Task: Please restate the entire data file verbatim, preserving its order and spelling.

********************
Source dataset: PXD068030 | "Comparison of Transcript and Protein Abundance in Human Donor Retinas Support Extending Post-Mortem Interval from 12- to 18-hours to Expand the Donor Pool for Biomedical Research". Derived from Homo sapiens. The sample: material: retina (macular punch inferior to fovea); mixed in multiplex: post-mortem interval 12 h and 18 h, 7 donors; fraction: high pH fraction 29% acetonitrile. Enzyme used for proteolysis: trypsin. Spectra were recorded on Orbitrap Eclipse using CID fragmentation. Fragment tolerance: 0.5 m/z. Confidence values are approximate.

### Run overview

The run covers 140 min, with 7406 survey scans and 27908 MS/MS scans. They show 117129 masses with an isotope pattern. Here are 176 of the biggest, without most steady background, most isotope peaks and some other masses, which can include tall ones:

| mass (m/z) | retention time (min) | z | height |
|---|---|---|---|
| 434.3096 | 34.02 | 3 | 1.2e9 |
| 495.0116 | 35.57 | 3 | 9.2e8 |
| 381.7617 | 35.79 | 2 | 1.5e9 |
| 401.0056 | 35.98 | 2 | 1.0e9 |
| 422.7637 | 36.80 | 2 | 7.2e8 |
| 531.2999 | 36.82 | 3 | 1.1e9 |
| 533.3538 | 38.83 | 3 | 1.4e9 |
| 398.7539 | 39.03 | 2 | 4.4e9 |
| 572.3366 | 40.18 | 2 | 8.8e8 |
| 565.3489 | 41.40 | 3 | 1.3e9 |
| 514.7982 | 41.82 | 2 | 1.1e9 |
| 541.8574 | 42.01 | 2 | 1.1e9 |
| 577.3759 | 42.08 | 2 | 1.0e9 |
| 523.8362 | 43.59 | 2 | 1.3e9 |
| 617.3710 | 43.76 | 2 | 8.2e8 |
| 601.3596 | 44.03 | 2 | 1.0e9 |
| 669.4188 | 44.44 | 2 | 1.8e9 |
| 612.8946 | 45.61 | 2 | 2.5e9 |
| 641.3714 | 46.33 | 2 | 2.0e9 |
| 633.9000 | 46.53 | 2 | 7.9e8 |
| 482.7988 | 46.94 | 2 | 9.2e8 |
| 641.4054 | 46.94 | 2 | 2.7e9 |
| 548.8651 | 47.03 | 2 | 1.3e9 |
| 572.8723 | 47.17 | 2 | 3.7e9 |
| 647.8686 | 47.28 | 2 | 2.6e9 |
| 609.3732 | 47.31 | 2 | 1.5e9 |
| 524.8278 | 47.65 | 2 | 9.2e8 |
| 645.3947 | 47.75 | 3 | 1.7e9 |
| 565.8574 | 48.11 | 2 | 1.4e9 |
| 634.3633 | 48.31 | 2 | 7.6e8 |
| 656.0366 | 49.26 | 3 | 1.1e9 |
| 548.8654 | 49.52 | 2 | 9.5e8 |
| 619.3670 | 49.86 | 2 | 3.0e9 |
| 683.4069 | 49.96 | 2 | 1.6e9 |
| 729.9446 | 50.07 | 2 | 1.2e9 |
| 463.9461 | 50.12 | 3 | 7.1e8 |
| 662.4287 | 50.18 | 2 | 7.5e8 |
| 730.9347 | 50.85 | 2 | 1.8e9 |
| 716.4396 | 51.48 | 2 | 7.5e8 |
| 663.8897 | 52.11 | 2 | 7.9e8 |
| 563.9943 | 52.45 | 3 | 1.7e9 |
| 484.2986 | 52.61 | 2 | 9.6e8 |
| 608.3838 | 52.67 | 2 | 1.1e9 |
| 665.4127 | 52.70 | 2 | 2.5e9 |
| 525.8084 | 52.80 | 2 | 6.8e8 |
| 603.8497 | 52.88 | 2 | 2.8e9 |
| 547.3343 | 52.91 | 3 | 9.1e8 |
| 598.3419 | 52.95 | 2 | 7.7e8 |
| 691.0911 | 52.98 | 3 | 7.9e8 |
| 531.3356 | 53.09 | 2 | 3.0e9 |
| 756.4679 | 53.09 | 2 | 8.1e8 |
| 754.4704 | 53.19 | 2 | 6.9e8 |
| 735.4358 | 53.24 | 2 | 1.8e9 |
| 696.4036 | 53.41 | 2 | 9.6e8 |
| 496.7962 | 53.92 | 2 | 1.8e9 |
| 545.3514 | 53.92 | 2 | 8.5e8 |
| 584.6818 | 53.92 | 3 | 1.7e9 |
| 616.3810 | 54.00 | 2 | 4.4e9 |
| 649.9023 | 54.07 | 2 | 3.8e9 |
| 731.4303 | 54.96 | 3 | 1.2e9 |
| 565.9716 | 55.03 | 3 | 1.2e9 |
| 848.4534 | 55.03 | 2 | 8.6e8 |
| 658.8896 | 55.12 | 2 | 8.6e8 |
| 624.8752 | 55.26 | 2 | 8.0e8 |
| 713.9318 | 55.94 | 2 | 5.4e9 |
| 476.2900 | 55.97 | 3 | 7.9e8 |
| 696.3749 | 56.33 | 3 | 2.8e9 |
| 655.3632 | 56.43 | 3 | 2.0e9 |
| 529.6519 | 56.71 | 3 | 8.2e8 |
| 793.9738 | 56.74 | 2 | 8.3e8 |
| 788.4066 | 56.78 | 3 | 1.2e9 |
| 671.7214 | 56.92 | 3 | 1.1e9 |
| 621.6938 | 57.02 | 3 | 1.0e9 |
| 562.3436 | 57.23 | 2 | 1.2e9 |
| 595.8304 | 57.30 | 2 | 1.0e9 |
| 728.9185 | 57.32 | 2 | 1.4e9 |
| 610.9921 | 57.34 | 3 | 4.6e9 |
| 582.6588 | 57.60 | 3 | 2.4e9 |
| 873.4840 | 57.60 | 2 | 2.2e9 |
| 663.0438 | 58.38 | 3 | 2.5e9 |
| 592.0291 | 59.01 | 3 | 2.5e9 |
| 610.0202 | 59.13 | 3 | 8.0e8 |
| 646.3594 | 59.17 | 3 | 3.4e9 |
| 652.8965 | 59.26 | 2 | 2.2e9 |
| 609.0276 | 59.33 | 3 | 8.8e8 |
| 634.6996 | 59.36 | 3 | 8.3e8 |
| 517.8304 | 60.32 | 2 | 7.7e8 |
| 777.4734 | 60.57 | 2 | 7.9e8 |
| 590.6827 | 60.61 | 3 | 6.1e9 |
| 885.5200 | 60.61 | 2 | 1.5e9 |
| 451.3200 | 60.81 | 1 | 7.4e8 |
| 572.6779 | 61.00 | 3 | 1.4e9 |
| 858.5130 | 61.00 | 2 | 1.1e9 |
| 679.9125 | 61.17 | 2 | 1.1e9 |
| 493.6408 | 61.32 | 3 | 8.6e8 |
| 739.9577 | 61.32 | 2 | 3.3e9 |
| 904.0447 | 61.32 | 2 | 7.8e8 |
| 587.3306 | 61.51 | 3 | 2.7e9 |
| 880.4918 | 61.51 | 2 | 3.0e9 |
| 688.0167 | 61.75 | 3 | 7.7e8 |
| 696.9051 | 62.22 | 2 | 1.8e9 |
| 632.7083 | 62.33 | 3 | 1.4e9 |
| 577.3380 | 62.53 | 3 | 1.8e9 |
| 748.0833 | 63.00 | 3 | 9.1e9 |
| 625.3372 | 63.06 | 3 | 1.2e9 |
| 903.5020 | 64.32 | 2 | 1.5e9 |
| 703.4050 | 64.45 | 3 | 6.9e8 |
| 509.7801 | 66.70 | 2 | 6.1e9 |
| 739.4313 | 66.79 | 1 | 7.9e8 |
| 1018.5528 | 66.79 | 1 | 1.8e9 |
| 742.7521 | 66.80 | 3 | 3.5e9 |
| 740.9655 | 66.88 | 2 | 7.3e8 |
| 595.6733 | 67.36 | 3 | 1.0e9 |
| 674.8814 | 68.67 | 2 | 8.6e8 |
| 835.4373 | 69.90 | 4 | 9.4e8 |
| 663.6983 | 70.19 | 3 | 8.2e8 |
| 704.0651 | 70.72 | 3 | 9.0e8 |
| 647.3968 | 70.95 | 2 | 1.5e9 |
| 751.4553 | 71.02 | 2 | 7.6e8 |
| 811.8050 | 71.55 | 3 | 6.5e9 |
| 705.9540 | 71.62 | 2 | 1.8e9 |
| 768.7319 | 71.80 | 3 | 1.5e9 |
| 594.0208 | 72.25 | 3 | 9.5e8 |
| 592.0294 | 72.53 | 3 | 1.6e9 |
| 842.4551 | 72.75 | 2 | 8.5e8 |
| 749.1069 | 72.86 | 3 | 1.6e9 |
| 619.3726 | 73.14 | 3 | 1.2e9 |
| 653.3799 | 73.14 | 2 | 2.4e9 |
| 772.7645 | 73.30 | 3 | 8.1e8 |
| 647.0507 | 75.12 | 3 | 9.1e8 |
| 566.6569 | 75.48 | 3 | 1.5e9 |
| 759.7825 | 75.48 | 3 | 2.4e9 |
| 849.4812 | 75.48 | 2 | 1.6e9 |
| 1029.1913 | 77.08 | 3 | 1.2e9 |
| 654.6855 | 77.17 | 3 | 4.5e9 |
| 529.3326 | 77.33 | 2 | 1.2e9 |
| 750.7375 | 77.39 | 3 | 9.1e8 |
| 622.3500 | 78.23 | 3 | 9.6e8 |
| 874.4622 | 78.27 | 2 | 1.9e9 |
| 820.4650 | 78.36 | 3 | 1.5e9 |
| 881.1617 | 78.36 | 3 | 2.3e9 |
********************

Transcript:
Source dataset: PXD068030 | "Comparison of Transcript and Protein Abundance in Human Donor Retinas Support Extending Post-Mortem Interval from 12- to 18-hours to Expand the Donor Pool for Biomedical Research". Derived from Homo sapiens. The sample: material: retina (macular punch inferior to fovea); mixed in multiplex: post-mortem interval 12 h and 18 h, 7 donors; fraction: high pH fraction 29% acetonitrile. Enzyme used for proteolysis: trypsin. Spectra were recorded on Orbitrap Eclipse using CID fragmentation. Fragment tolerance: 0.5 m/z. Confidence values are approximate.

### Run overview

The run covers 140 min, with 7406 survey scans and 27908 MS/MS scans. They show 117129 masses with an isotope pattern. Here are 176 of the biggest, without most steady background, most isotope peaks and some other masses, which can include tall ones:

| mass (m/z) | retention time (min) | z | height |
|---|---|---|---|
| 434.3096 | 34.02 | 3 | 1.2e9 |
| 495.0116 | 35.57 | 3 | 9.2e8 |
| 381.7617 | 35.79 | 2 | 1.5e9 |
| 401.0056 | 35.98 | 2 | 1.0e9 |
| 422.7637 | 36.80 | 2 | 7.2e8 |
| 531.2999 | 36.82 | 3 | 1.1e9 |
| 533.3538 | 38.83 | 3 | 1.4e9 |
| 398.7539 | 39.03 | 2 | 4.4e9 |
| 572.3366 | 40.18 | 2 | 8.8e8 |
| 565.3489 | 41.40 | 3 | 1.3e9 |
| 514.7982 | 41.82 | 2 | 1.1e9 |
| 541.8574 | 42.01 | 2 | 1.1e9 |
| 577.3759 | 42.08 | 2 | 1.0e9 |
| 523.8362 | 43.59 | 2 | 1.3e9 |
| 617.3710 | 43.76 | 2 | 8.2e8 |
| 601.3596 | 44.03 | 2 | 1.0e9 |
| 669.4188 | 44.44 | 2 | 1.8e9 |
| 612.8946 | 45.61 | 2 | 2.5e9 |
| 641.3714 | 46.33 | 2 | 2.0e9 |
| 633.9000 | 46.53 | 2 | 7.9e8 |
| 482.7988 | 46.94 | 2 | 9.2e8 |
| 641.4054 | 46.94 | 2 | 2.7e9 |
| 548.8651 | 47.03 | 2 | 1.3e9 |
| 572.8723 | 47.17 | 2 | 3.7e9 |
| 647.8686 | 47.28 | 2 | 2.6e9 |
| 609.3732 | 47.31 | 2 | 1.5e9 |
| 524.8278 | 47.65 | 2 | 9.2e8 |
| 645.3947 | 47.75 | 3 | 1.7e9 |
| 565.8574 | 48.11 | 2 | 1.4e9 |
| 634.3633 | 48.31 | 2 | 7.6e8 |
| 656.0366 | 49.26 | 3 | 1.1e9 |
| 548.8654 | 49.52 | 2 | 9.5e8 |
| 619.3670 | 49.86 | 2 | 3.0e9 |
| 683.4069 | 49.96 | 2 | 1.6e9 |
| 729.9446 | 50.07 | 2 | 1.2e9 |
| 463.9461 | 50.12 | 3 | 7.1e8 |
| 662.4287 | 50.18 | 2 | 7.5e8 |
| 730.9347 | 50.85 | 2 | 1.8e9 |
| 716.4396 | 51.48 | 2 | 7.5e8 |
| 663.8897 | 52.11 | 2 | 7.9e8 |
| 563.9943 | 52.45 | 3 | 1.7e9 |
| 484.2986 | 52.61 | 2 | 9.6e8 |
| 608.3838 | 52.67 | 2 | 1.1e9 |
| 665.4127 | 52.70 | 2 | 2.5e9 |
| 525.8084 | 52.80 | 2 | 6.8e8 |
| 603.8497 | 52.88 | 2 | 2.8e9 |
| 547.3343 | 52.91 | 3 | 9.1e8 |
| 598.3419 | 52.95 | 2 | 7.7e8 |
| 691.0911 | 52.98 | 3 | 7.9e8 |
| 531.3356 | 53.09 | 2 | 3.0e9 |
| 756.4679 | 53.09 | 2 | 8.1e8 |
| 754.4704 | 53.19 | 2 | 6.9e8 |
| 735.4358 | 53.24 | 2 | 1.8e9 |
| 696.4036 | 53.41 | 2 | 9.6e8 |
| 496.7962 | 53.92 | 2 | 1.8e9 |
| 545.3514 | 53.92 | 2 | 8.5e8 |
| 584.6818 | 53.92 | 3 | 1.7e9 |
| 616.3810 | 54.00 | 2 | 4.4e9 |
| 649.9023 | 54.07 | 2 | 3.8e9 |
| 731.4303 | 54.96 | 3 | 1.2e9 |
| 565.9716 | 55.03 | 3 | 1.2e9 |
| 848.4534 | 55.03 | 2 | 8.6e8 |
| 658.8896 | 55.12 | 2 | 8.6e8 |
| 624.8752 | 55.26 | 2 | 8.0e8 |
| 713.9318 | 55.94 | 2 | 5.4e9 |
| 476.2900 | 55.97 | 3 | 7.9e8 |
| 696.3749 | 56.33 | 3 | 2.8e9 |
| 655.3632 | 56.43 | 3 | 2.0e9 |
| 529.6519 | 56.71 | 3 | 8.2e8 |
| 793.9738 | 56.74 | 2 | 8.3e8 |
| 788.4066 | 56.78 | 3 | 1.2e9 |
| 671.7214 | 56.92 | 3 | 1.1e9 |
| 621.6938 | 57.02 | 3 | 1.0e9 |
| 562.3436 | 57.23 | 2 | 1.2e9 |
| 595.8304 | 57.30 | 2 | 1.0e9 |
| 728.9185 | 57.32 | 2 | 1.4e9 |
| 610.9921 | 57.34 | 3 | 4.6e9 |
| 582.6588 | 57.60 | 3 | 2.4e9 |
| 873.4840 | 57.60 | 2 | 2.2e9 |
| 663.0438 | 58.38 | 3 | 2.5e9 |
| 592.0291 | 59.01 | 3 | 2.5e9 |
| 610.0202 | 59.13 | 3 | 8.0e8 |
| 646.3594 | 59.17 | 3 | 3.4e9 |
| 652.8965 | 59.26 | 2 | 2.2e9 |
| 609.0276 | 59.33 | 3 | 8.8e8 |
| 634.6996 | 59.36 | 3 | 8.3e8 |
| 517.8304 | 60.32 | 2 | 7.7e8 |
| 777.4734 | 60.57 | 2 | 7.9e8 |
| 590.6827 | 60.61 | 3 | 6.1e9 |
| 885.5200 | 60.61 | 2 | 1.5e9 |
| 451.3200 | 60.81 | 1 | 7.4e8 |
| 572.6779 | 61.00 | 3 | 1.4e9 |
| 858.5130 | 61.00 | 2 | 1.1e9 |
| 679.9125 | 61.17 | 2 | 1.1e9 |
| 493.6408 | 61.32 | 3 | 8.6e8 |
| 739.9577 | 61.32 | 2 | 3.3e9 |
| 904.0447 | 61.32 | 2 | 7.8e8 |
| 587.3306 | 61.51 | 3 | 2.7e9 |
| 880.4918 | 61.51 | 2 | 3.0e9 |
| 688.0167 | 61.75 | 3 | 7.7e8 |
| 696.9051 | 62.22 | 2 | 1.8e9 |
| 632.7083 | 62.33 | 3 | 1.4e9 |
| 577.3380 | 62.53 | 3 | 1.8e9 |
| 748.0833 | 63.00 | 3 | 9.1e9 |
| 625.3372 | 63.06 | 3 | 1.2e9 |
| 903.5020 | 64.32 | 2 | 1.5e9 |
| 703.4050 | 64.45 | 3 | 6.9e8 |
| 509.7801 | 66.70 | 2 | 6.1e9 |
| 739.4313 | 66.79 | 1 | 7.9e8 |
| 1018.5528 | 66.79 | 1 | 1.8e9 |
| 742.7521 | 66.80 | 3 | 3.5e9 |
| 740.9655 | 66.88 | 2 | 7.3e8 |
| 595.6733 | 67.36 | 3 | 1.0e9 |
| 674.8814 | 68.67 | 2 | 8.6e8 |
| 835.4373 | 69.90 | 4 | 9.4e8 |
| 663.6983 | 70.19 | 3 | 8.2e8 |
| 704.0651 | 70.72 | 3 | 9.0e8 |
| 647.3968 | 70.95 | 2 | 1.5e9 |
| 751.4553 | 71.02 | 2 | 7.6e8 |
| 811.8050 | 71.55 | 3 | 6.5e9 |
| 705.9540 | 71.62 | 2 | 1.8e9 |
| 768.7319 | 71.80 | 3 | 1.5e9 |
| 594.0208 | 72.25 | 3 | 9.5e8 |
| 592.0294 | 72.53 | 3 | 1.6e9 |
| 842.4551 | 72.75 | 2 | 8.5e8 |
| 749.1069 | 72.86 | 3 | 1.6e9 |
| 619.3726 | 73.14 | 3 | 1.2e9 |
| 653.3799 | 73.14 | 2 | 2.4e9 |
| 772.7645 | 73.30 | 3 | 8.1e8 |
| 647.0507 | 75.12 | 3 | 9.1e8 |
| 566.6569 | 75.48 | 3 | 1.5e9 |
| 759.7825 | 75.48 | 3 | 2.4e9 |
| 849.4812 | 75.48 | 2 | 1.6e9 |
| 1029.1913 | 77.08 | 3 | 1.2e9 |
| 654.6855 | 77.17 | 3 | 4.5e9 |
| 529.3326 | 77.33 | 2 | 1.2e9 |
| 750.7375 | 77.39 | 3 | 9.1e8 |
| 622.3500 | 78.23 | 3 | 9.6e8 |
| 874.4622 | 78.27 | 2 | 1.9e9 |
| 820.4650 | 78.36 | 3 | 1.5e9 |
| 881.1617 | 78.36 | 3 | 2.3e9 |